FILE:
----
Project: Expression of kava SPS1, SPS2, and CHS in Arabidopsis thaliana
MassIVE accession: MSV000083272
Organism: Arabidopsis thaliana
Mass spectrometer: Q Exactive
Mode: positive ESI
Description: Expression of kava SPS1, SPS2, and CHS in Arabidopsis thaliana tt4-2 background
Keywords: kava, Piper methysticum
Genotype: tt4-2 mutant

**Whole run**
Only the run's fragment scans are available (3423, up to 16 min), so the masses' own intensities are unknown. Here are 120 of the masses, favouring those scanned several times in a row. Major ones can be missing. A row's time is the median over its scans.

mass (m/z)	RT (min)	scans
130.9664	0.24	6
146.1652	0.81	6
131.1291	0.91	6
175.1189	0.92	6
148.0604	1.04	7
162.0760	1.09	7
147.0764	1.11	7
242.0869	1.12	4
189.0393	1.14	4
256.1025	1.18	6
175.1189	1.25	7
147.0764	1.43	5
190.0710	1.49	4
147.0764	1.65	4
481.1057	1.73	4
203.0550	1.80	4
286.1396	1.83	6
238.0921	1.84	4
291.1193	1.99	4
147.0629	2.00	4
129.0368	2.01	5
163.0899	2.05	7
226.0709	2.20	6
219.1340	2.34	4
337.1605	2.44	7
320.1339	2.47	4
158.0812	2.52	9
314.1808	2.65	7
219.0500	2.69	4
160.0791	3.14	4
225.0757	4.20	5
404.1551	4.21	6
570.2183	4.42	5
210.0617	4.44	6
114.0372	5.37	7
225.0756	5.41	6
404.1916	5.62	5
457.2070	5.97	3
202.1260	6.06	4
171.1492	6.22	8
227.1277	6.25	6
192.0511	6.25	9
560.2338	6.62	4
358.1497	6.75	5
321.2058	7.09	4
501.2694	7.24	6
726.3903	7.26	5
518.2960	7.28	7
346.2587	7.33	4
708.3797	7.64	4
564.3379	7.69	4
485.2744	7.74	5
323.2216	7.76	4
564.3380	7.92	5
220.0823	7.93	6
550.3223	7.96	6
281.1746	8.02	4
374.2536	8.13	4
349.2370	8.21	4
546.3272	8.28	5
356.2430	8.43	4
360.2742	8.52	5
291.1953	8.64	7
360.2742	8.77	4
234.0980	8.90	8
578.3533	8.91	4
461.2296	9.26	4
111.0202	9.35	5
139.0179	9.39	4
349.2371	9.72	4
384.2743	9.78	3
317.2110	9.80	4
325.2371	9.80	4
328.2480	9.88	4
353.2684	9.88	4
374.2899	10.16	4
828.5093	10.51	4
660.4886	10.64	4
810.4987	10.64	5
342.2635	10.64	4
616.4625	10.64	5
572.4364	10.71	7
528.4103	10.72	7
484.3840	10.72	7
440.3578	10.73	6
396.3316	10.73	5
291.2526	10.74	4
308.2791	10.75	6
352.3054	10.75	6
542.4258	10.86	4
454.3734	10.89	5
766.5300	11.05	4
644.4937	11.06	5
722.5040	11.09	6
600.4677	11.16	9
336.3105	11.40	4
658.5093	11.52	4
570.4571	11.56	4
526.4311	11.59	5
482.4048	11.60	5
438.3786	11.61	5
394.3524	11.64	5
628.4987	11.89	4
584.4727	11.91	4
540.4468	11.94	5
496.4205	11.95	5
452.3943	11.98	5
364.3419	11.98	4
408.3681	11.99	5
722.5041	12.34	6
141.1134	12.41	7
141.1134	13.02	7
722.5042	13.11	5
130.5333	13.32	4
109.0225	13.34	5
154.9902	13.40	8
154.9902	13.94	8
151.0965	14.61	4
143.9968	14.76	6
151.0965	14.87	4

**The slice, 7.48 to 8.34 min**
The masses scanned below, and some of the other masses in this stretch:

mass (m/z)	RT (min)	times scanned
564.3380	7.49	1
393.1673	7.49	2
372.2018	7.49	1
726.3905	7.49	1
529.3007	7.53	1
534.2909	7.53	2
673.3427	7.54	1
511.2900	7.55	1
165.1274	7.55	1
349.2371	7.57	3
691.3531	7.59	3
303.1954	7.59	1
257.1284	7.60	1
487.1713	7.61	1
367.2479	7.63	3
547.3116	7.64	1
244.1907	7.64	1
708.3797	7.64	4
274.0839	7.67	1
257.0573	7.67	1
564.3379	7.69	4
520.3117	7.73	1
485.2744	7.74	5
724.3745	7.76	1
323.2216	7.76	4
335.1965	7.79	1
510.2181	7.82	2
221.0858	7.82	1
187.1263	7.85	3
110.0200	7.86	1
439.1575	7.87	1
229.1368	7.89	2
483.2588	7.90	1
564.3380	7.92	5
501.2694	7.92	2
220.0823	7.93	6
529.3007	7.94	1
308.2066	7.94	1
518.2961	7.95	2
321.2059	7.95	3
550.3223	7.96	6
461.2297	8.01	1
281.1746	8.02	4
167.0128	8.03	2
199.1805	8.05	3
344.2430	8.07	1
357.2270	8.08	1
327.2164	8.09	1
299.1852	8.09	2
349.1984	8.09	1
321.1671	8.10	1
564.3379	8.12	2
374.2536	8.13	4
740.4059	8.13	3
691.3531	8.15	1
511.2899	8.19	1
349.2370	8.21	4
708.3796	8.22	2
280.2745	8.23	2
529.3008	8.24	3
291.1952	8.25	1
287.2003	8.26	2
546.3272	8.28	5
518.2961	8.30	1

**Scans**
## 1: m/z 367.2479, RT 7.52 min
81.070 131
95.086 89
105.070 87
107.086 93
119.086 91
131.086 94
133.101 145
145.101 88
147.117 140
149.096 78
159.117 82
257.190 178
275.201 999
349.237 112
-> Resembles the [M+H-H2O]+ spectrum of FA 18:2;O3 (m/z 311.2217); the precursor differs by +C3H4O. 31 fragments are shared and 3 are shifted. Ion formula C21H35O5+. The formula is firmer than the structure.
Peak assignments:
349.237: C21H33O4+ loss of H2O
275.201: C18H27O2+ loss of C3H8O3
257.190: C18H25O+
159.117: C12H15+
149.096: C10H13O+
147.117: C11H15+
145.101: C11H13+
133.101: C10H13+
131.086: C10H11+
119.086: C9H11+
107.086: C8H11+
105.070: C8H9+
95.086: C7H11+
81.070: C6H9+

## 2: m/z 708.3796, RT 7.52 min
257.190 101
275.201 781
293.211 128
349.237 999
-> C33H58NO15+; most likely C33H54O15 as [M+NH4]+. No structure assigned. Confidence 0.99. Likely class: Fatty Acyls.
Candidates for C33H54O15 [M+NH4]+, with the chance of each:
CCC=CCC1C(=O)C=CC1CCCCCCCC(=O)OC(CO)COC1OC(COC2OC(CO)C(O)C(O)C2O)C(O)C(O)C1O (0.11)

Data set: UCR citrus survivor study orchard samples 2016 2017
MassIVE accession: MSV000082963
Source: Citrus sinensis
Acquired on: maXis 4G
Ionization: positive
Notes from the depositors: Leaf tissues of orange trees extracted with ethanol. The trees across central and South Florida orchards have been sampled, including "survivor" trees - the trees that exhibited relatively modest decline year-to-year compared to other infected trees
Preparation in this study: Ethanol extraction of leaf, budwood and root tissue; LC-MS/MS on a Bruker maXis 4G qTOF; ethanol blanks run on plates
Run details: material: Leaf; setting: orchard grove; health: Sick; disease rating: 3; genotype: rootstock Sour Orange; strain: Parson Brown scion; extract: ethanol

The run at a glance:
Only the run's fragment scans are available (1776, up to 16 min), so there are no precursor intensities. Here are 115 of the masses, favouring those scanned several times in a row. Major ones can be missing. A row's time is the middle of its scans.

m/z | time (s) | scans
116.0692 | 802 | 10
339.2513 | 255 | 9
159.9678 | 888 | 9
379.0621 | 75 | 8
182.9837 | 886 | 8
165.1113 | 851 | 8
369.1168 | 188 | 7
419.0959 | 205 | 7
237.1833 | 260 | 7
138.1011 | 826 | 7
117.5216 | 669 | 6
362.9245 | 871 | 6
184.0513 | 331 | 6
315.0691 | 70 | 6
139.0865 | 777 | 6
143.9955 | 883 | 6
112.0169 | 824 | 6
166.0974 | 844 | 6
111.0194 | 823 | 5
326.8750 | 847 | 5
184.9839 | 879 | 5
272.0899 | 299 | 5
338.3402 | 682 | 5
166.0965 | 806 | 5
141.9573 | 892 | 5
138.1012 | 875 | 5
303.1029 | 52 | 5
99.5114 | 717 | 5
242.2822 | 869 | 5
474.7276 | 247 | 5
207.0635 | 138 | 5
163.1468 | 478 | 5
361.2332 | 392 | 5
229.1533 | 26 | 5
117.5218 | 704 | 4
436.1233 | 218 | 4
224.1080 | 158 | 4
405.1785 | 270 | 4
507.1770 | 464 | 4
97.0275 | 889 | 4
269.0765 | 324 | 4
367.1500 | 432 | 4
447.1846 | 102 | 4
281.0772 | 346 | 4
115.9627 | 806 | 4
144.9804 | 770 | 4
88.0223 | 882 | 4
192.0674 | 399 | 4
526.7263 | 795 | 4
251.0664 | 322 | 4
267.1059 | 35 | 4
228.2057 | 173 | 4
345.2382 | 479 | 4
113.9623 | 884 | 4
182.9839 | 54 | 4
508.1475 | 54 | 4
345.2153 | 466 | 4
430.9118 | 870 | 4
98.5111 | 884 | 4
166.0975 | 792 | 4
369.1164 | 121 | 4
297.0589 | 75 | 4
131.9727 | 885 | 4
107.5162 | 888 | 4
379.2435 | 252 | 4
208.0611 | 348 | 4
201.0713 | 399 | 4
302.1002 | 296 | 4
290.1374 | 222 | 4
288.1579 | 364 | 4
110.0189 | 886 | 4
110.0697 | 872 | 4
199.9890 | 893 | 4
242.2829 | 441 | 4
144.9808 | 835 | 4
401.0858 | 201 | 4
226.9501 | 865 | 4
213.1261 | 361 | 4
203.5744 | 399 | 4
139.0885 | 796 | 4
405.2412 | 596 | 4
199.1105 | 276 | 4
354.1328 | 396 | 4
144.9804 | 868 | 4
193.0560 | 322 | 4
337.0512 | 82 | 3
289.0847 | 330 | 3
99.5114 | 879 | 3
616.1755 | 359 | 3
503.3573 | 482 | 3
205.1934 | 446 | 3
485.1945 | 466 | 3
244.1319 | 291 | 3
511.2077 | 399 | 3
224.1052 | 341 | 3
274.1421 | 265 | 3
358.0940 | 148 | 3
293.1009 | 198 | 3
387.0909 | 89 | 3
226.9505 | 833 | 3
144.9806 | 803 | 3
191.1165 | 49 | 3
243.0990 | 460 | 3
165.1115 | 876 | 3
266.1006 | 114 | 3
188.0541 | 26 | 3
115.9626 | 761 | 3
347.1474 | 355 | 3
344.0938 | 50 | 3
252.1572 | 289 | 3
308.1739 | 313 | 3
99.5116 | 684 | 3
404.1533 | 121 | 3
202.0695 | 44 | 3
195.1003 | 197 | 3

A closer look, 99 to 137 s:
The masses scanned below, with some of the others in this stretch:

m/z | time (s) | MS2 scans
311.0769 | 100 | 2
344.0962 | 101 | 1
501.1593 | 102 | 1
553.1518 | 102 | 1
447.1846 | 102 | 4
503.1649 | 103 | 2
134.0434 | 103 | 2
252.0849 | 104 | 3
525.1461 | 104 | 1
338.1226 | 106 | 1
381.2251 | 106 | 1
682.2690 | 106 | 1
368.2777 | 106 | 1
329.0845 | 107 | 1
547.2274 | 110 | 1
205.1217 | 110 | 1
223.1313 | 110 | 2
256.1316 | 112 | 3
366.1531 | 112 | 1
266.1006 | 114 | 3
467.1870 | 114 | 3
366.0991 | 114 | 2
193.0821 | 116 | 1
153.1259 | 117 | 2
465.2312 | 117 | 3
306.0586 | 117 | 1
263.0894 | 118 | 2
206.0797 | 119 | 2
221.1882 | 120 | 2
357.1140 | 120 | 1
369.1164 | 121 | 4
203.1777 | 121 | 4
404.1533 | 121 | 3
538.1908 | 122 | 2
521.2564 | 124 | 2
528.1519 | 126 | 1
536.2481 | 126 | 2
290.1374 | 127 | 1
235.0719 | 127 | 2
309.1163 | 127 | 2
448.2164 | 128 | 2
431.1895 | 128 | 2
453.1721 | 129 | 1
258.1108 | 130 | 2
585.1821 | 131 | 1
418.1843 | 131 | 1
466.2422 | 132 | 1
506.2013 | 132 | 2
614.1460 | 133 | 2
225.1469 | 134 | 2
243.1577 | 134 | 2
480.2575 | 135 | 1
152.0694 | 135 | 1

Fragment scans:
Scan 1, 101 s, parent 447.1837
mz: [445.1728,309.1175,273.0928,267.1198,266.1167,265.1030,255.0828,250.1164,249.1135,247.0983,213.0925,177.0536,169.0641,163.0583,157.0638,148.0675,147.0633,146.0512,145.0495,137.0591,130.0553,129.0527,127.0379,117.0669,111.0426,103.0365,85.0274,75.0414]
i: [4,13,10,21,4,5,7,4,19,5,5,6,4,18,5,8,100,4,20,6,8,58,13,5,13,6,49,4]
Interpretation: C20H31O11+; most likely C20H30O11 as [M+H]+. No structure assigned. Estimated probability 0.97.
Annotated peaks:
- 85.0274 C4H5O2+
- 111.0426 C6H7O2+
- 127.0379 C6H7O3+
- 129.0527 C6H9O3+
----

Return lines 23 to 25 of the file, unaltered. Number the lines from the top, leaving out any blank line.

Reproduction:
147.0764	1.43	5
190.0710	1.49	4
147.0764	1.65	4